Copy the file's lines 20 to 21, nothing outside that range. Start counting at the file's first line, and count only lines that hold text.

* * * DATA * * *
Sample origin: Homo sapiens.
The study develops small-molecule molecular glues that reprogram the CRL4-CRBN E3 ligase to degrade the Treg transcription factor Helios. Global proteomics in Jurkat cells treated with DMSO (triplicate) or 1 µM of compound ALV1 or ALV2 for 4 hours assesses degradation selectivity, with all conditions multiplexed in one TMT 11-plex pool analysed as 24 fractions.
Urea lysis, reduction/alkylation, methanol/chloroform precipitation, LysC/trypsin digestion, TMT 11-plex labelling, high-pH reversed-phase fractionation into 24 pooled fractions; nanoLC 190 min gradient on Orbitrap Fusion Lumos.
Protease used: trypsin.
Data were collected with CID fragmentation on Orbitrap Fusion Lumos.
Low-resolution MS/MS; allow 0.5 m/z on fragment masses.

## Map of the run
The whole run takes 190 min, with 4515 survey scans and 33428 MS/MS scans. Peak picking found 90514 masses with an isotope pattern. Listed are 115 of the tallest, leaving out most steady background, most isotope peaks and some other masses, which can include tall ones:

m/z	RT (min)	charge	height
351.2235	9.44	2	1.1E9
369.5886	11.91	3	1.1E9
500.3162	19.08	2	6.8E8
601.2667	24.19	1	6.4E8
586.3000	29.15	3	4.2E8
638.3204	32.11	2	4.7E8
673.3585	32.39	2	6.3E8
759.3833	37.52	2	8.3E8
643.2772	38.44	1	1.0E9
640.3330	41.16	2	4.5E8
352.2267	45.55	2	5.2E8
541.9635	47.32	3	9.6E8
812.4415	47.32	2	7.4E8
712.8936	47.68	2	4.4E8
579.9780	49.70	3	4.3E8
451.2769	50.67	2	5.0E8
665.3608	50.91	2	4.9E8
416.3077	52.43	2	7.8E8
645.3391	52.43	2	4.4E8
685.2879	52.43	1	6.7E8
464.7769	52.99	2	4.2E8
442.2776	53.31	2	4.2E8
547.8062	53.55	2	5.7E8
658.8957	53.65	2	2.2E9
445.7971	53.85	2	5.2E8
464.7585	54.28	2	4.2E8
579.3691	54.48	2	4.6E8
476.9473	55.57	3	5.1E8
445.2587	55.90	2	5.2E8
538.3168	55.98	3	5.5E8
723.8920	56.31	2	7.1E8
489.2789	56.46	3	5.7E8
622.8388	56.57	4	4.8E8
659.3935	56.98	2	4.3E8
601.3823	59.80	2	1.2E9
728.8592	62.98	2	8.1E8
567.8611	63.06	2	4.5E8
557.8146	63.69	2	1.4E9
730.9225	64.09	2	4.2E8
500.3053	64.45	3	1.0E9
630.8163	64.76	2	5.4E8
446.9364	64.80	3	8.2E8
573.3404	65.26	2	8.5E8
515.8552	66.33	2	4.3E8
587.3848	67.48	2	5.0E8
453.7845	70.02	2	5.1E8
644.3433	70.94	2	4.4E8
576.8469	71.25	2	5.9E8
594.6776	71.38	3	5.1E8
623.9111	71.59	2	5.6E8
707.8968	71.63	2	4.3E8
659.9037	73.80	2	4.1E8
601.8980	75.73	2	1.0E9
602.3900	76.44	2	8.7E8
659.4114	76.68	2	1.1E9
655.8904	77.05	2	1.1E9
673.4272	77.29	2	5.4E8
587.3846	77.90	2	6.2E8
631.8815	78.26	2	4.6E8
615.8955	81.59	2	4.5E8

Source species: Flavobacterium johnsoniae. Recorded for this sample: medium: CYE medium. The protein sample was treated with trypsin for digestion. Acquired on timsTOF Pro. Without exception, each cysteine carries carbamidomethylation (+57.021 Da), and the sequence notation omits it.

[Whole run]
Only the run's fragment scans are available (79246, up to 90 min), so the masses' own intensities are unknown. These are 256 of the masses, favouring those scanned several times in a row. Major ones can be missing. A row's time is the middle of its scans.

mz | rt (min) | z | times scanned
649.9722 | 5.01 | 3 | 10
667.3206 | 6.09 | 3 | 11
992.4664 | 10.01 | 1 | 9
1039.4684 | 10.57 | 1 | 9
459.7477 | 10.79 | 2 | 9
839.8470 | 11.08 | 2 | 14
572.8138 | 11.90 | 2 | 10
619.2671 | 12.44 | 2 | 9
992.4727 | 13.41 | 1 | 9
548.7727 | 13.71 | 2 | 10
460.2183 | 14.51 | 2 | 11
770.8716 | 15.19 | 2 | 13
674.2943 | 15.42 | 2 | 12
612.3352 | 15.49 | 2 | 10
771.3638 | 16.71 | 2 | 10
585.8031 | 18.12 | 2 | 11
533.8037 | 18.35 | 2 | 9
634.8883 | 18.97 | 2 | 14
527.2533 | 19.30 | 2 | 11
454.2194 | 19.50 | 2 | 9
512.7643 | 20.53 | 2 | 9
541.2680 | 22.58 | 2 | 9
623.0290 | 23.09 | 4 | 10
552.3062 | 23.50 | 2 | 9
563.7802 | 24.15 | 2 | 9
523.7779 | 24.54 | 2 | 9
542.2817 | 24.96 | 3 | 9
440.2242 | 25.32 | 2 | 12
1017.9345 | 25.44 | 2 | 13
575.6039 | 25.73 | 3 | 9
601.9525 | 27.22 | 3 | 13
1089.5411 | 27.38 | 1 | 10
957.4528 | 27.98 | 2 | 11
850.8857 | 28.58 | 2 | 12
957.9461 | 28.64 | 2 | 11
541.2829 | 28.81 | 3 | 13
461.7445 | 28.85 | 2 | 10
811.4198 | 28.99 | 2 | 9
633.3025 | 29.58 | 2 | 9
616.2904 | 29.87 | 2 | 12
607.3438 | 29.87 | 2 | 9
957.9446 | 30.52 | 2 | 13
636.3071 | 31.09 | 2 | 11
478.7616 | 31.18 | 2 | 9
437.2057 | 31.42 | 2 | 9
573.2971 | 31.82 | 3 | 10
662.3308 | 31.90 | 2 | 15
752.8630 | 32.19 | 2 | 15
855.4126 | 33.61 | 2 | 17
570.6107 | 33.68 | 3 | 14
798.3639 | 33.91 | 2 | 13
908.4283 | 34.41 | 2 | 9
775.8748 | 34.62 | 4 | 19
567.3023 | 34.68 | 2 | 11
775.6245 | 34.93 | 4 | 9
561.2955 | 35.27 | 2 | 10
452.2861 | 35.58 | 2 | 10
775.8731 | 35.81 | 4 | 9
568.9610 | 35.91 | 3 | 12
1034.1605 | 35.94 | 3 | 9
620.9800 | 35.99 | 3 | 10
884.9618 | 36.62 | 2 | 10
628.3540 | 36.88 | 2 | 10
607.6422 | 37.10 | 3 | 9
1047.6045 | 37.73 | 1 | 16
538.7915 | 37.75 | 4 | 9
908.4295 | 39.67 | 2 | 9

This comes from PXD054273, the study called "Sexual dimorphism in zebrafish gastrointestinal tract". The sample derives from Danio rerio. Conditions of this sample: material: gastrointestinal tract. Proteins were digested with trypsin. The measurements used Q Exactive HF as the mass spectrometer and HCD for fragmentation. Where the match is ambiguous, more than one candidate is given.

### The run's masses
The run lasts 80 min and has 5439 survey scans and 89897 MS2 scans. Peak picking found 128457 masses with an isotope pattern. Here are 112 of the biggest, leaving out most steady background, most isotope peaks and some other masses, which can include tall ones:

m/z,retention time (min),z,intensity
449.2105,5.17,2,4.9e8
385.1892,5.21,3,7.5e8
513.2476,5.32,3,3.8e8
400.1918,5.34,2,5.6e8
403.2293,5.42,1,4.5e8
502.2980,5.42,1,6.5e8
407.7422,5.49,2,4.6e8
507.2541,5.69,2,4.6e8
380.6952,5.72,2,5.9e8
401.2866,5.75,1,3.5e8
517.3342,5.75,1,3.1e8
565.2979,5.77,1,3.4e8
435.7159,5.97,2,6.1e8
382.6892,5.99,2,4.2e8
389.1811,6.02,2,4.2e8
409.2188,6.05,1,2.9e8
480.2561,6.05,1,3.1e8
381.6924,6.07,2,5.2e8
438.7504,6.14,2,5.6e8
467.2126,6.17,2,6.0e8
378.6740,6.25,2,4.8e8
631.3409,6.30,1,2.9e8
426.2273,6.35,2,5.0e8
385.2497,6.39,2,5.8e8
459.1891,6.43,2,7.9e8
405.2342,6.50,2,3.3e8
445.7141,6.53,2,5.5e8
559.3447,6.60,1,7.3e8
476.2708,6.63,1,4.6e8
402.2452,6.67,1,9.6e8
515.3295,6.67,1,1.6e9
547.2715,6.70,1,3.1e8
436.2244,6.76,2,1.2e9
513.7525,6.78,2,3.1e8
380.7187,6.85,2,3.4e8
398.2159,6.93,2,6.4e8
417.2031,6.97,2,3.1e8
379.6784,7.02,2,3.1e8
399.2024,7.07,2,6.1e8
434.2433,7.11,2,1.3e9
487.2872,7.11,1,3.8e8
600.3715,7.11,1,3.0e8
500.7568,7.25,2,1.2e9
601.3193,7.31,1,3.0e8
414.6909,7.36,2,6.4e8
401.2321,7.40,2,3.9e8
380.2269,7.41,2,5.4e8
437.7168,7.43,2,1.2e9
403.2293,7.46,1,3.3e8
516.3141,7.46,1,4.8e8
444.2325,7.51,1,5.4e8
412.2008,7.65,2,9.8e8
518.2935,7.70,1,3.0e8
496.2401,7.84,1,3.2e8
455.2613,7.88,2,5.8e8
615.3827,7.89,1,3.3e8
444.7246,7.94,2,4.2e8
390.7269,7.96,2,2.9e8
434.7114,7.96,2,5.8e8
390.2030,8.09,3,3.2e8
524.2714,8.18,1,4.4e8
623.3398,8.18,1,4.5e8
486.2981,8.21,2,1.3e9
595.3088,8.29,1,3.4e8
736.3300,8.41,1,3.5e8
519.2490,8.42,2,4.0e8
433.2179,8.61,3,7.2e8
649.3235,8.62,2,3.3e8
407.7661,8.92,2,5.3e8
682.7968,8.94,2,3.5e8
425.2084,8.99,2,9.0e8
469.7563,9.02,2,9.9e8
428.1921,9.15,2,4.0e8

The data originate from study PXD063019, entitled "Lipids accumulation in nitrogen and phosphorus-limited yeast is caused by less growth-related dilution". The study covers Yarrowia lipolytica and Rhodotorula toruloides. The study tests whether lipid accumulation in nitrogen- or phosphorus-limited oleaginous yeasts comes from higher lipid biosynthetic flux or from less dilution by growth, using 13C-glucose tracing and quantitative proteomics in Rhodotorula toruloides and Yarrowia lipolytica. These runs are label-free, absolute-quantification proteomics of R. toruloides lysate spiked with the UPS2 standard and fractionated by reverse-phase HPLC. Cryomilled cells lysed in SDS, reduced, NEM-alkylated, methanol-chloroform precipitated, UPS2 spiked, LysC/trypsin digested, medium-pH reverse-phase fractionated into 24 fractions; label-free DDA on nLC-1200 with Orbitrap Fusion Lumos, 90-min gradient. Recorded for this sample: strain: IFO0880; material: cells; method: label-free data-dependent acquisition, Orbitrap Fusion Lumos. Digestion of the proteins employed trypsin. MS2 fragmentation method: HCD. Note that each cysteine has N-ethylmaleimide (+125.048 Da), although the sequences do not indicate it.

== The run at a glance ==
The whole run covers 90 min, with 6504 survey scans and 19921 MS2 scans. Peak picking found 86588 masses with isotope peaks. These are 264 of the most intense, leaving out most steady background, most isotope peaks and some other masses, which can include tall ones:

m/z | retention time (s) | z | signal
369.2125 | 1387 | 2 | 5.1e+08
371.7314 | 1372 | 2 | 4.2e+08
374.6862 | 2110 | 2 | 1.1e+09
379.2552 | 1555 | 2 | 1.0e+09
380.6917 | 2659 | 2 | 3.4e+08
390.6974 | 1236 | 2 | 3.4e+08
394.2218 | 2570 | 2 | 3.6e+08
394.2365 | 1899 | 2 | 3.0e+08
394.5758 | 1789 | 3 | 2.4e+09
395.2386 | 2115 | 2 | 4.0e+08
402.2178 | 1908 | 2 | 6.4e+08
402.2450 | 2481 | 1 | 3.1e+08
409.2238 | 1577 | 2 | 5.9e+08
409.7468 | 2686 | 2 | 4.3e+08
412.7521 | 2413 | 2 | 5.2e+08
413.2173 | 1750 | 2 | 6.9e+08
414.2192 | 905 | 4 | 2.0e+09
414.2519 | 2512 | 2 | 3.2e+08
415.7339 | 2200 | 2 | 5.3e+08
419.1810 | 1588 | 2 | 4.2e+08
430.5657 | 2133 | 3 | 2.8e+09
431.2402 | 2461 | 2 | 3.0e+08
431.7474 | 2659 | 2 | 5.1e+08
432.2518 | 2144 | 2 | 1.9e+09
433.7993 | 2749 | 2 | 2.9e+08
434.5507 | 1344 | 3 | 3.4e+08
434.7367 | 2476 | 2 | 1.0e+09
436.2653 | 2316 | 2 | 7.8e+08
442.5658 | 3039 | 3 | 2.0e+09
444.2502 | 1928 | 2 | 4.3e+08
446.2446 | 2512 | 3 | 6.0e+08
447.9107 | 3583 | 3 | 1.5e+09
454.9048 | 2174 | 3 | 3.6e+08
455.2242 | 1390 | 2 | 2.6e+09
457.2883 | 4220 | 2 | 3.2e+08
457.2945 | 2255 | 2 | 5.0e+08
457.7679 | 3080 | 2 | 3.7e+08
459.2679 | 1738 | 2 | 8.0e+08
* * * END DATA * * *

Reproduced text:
352.2267	45.55	2	5.2E8
541.9635	47.32	3	9.6E8